PainPoint is a new program available from, um, I think Microsoft or some start-up that maybe MSFT is about to buy, I didn't quite get the specifics. Like PowerPoint, it's fairly easy to use, but dumbs down thought.
PainPoint is a fabulous new interactive software tool that enables you to manage your customers with alacrity and simulated concern and leads to optimalization of suppression techniques for massive customer conflict.
Here's how PainPoint works -- it's proprietary but has lots of customizable modules.
1. To get started, conceive of a drastic and painful measure that will boost your bottom line, and have the austere brilliance and will to execute it flawlessly, without divergence. If you have trouble coming up with ideas like this, we have another software package, Machiavelli, which enables you to prototype and map various YouRule scenarios that will help you devise the right decision.
2. Announce the harsh decision on a Friday night before the weekend when you have only a skeleton staff, or the night before you yourself leave on holiday.
3. Close comments on your corporate blog, and siphon comments off to a forums, which is heavily moderated.
4. Let people howl and scream and carry on about your harsh decision. Have some minions periodically arrive and say soothingly they are listening, or they sympathize, but they are waiting for instructions. Let the forums go for 1500 -- 2500 -- even 3500 entries is not too many for a PainPoint thread -- promise you will "read every one" and sound as if you mean it.
5. Allow existing or newly-created inworld groups to vent, complain, hate, screech, spread disinformation -- but strategically select one or two very visible community members who symbolize the issue and knock them down hard if they use the "F" word or step out of line. Then appear to have succumbed under community pressure to be lenient on that community leader's punishment -- or to blame a subordinate for the penalizing and apologize.
6. Hold an impromptu fireside chat, and strike a pose of weary contemplation and burden with the world's problems, soliciting "help" in "solving our mutual problem" from your angry customers, whom you now treat as bosom friends at your hospital bedside.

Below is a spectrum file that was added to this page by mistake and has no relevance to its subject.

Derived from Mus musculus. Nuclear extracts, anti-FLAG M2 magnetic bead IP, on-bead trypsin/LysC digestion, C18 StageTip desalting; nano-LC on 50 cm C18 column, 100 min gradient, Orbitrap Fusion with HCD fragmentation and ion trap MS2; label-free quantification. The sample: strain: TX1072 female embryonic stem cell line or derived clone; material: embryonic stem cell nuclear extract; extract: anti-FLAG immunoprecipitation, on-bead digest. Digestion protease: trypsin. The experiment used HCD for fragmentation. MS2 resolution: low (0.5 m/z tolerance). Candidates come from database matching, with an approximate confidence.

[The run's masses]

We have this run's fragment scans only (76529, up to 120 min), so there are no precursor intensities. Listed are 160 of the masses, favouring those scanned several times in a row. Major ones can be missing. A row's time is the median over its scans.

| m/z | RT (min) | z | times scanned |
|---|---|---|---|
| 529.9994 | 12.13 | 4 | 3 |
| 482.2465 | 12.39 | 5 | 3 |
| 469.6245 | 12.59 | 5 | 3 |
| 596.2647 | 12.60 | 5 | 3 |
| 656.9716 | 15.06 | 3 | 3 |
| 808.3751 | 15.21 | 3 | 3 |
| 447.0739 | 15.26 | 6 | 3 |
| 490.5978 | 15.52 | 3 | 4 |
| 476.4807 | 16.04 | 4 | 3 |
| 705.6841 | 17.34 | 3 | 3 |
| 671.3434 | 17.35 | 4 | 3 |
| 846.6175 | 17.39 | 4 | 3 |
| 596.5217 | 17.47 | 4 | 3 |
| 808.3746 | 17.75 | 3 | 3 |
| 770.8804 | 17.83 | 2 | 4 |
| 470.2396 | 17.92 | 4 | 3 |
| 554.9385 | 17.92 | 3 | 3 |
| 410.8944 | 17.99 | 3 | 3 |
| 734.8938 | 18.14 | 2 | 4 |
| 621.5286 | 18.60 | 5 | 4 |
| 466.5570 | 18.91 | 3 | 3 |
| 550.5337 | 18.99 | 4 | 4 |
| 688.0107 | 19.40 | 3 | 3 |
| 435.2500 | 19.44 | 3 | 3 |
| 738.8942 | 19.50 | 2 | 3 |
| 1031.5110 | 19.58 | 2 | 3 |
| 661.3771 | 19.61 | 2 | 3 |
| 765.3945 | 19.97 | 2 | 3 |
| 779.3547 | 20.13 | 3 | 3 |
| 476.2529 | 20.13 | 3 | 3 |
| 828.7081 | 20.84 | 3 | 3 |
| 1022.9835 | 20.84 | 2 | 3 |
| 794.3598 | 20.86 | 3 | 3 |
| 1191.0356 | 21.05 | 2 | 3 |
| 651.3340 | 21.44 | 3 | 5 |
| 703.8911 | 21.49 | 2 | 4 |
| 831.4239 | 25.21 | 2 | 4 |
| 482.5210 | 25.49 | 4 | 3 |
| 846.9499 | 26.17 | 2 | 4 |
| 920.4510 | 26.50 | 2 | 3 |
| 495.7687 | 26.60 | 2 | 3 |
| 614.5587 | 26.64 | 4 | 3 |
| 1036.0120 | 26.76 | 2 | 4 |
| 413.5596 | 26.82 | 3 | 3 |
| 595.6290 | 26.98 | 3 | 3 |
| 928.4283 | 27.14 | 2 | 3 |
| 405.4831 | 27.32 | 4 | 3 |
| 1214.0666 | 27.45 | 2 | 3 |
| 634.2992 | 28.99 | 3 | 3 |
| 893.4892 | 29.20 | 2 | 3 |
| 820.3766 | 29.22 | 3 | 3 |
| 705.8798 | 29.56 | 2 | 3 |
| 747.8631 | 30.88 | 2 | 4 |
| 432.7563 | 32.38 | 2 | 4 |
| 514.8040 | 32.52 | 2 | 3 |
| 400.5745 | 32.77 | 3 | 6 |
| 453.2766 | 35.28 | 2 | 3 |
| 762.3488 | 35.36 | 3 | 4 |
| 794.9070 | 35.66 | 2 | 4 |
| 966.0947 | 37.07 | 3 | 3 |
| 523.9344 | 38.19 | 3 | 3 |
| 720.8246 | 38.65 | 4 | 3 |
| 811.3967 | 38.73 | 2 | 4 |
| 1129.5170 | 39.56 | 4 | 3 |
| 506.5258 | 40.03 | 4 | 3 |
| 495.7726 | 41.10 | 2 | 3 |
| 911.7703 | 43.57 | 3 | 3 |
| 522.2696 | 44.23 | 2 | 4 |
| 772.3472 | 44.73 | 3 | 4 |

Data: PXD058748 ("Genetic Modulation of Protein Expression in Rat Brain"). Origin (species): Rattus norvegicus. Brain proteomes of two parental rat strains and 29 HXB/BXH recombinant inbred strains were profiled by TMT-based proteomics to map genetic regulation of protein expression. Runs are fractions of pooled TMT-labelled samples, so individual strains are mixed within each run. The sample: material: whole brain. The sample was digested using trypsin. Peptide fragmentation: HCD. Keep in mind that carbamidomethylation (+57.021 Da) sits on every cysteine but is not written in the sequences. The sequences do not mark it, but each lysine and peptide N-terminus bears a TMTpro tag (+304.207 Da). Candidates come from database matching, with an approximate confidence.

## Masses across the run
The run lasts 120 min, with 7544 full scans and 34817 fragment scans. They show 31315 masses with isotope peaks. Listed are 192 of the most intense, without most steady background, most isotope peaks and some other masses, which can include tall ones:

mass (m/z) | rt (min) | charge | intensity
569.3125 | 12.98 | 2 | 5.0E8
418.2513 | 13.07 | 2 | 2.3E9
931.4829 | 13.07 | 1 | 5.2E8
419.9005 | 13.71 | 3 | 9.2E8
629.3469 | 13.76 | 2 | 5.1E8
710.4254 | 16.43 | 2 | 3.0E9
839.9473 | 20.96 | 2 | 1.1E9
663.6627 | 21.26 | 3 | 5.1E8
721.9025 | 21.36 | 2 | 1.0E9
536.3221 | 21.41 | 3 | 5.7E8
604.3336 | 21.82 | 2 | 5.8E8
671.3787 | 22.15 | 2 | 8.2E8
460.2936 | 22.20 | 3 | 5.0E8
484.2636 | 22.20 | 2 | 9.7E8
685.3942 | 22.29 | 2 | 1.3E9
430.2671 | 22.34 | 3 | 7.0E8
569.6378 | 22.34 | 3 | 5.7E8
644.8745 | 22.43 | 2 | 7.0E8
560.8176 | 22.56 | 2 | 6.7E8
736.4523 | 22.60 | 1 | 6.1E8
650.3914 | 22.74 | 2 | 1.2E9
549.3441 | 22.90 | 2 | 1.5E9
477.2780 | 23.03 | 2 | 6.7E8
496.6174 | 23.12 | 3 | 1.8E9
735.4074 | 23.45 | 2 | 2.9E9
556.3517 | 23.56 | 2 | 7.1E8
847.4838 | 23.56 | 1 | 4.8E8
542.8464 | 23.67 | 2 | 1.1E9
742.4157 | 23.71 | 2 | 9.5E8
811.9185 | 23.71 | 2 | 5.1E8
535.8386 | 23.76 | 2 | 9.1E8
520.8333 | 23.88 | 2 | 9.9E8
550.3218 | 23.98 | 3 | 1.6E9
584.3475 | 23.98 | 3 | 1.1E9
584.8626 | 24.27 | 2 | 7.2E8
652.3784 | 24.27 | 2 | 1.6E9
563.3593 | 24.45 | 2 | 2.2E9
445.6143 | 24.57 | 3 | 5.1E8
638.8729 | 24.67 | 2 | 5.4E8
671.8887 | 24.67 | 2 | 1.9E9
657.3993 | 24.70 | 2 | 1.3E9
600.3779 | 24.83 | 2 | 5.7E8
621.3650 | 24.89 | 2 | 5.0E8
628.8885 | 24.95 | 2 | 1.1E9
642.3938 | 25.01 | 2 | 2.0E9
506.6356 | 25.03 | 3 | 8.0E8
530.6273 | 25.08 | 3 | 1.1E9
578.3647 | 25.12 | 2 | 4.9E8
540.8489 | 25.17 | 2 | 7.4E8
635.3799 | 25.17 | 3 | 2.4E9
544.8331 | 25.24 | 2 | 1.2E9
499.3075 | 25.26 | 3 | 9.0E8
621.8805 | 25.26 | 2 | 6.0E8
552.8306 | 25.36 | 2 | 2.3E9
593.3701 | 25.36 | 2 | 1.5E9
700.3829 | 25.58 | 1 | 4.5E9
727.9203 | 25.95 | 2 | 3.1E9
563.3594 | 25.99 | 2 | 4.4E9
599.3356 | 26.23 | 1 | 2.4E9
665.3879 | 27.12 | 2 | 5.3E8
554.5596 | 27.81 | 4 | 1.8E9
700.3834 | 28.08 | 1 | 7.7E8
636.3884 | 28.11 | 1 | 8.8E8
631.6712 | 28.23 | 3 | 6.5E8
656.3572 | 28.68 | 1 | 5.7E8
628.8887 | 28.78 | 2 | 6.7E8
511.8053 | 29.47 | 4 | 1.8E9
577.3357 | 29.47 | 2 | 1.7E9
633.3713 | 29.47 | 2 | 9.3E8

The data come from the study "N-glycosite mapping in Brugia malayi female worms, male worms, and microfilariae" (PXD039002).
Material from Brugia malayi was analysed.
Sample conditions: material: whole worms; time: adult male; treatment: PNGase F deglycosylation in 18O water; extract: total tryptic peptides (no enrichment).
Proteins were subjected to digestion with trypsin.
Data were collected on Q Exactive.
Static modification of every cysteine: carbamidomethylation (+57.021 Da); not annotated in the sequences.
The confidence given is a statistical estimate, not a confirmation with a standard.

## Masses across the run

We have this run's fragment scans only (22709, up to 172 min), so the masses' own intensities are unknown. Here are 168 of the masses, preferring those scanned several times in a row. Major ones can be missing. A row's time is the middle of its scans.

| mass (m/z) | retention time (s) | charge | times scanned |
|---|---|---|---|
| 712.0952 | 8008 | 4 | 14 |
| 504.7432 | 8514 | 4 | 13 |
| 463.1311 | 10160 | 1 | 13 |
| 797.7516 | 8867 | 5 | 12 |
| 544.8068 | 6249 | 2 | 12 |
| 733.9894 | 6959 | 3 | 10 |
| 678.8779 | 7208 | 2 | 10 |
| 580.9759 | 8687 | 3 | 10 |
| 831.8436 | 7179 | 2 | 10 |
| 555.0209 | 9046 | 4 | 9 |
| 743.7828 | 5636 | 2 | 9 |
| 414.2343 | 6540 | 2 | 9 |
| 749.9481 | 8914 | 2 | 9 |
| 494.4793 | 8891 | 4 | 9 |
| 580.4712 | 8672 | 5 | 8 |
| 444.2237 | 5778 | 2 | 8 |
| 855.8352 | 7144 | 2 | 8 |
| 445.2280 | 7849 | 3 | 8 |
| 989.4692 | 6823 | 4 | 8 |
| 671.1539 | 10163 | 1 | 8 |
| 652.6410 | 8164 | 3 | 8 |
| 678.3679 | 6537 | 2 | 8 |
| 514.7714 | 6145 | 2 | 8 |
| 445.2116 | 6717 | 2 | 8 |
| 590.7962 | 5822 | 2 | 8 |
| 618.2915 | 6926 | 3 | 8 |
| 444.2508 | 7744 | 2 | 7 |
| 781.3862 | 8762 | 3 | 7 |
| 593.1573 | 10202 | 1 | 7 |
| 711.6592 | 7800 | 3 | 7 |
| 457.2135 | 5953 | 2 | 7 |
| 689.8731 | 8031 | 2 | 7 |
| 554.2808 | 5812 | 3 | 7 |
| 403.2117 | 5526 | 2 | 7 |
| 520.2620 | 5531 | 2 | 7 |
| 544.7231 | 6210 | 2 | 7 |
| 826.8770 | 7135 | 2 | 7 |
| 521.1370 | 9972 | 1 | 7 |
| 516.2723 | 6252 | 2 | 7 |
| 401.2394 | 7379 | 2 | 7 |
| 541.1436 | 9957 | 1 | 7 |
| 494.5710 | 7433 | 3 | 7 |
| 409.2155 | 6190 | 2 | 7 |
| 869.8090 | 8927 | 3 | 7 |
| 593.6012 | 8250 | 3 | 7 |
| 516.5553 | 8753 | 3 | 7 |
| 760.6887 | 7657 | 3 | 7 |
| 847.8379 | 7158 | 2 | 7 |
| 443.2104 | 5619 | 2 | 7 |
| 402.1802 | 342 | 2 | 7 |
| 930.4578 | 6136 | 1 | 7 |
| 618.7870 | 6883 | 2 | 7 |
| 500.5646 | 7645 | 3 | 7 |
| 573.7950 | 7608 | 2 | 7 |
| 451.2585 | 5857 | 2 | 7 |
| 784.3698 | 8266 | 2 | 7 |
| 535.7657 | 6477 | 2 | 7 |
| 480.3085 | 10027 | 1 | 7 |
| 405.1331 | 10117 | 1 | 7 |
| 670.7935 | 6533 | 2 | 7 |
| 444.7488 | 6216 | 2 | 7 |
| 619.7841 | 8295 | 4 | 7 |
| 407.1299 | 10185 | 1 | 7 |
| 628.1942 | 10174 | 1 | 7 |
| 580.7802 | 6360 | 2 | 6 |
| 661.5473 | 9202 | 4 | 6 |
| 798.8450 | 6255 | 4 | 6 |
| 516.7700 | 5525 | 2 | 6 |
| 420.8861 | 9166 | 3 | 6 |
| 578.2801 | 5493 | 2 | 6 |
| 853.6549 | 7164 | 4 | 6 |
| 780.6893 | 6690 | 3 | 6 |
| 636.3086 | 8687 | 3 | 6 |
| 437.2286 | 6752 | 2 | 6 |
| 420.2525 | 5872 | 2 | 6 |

7. Externalize, globalize, universalize the problem. The problem isn't, say, evil leaders with bad policies on food or health care who cause little children to starve, the problem is "global hunger" or "poor nutrition" which is like the weather, and has no address or agent. Externalized forces of Nature like "lag" or "networks" or "the Internet bottlenecks" can be invoked as an agentless phenomenon, much like a hurricane, that we must "all work together as a community" to solve.
8. Divide the community. Figure out which responses are the most radical, which are the most moderate, and which are your most conservative loyal sycophants thinking your PainPoint decision is "right," and then play them all off against each other. You can maintain 24/7 capacity with PainPoint, which can quickly pull key words and repetitive phrases for you, tag community members, red-flag rabble-rousers and portray to you in real time a dynamic "picture" of "where this is all going". Plant firmly in everyone's minds the idea that "some people" have overused the resources and broken the rules and "sadly" we will "all have to pay".
9. Remain starkly silent when some community journalists attempt to play "gotcha" and "hypocrite" and try to accuse you of the very thing that you are accusing the community members of doing. Remain silent for a good long time. Let them blog, rant, rave, post Flickr photos. On about day 3, come forward and say, "But those were never openspace sims, those were full-prim sims, it's merely that our Moles prototyped them and built them on OS sims and moved them."
10. Use PainPoint's sentence-generating feature, which enables you to move the slider on "Vague" and "Unspecific" and "Future Points in Time" to come up with "solutions" that can spread along a continuum of "Maybe, If You're Good" to "Not On Your Life, Even Until the Heat-Death of the Sun". Make it appear that you are making a reluctant and even sorrowful "promise" that in fact states nothing whatsoever.
11. Continue to seed through long posts, chats, groups, blogs actual phrases that say exactly what you will do, which remains unchanging and unswerving from your PainPoint No. 1 state, but swathe them in yards of cotton batting that makes it appear as if you *might* change your mind.
12. Issue another blog or two that makes it appear that you have "backed down" after "considering the painpoints of the community" -- but change nothing.
13. You've now got a set of data that shows the community's key painpoints -- numbers, tags, vectors, profiles. You'll see a rich set of cues that will show you a) who will break b) when they will break c) why they will break d) what they will break over. At this point, you may want to adjust *one little thing* unrelated to your original harsh decision. This might be something like "we will provide you with new ways to monitor your OS performance so you do not overload the sim," but without changing a thing about the new pricing structure.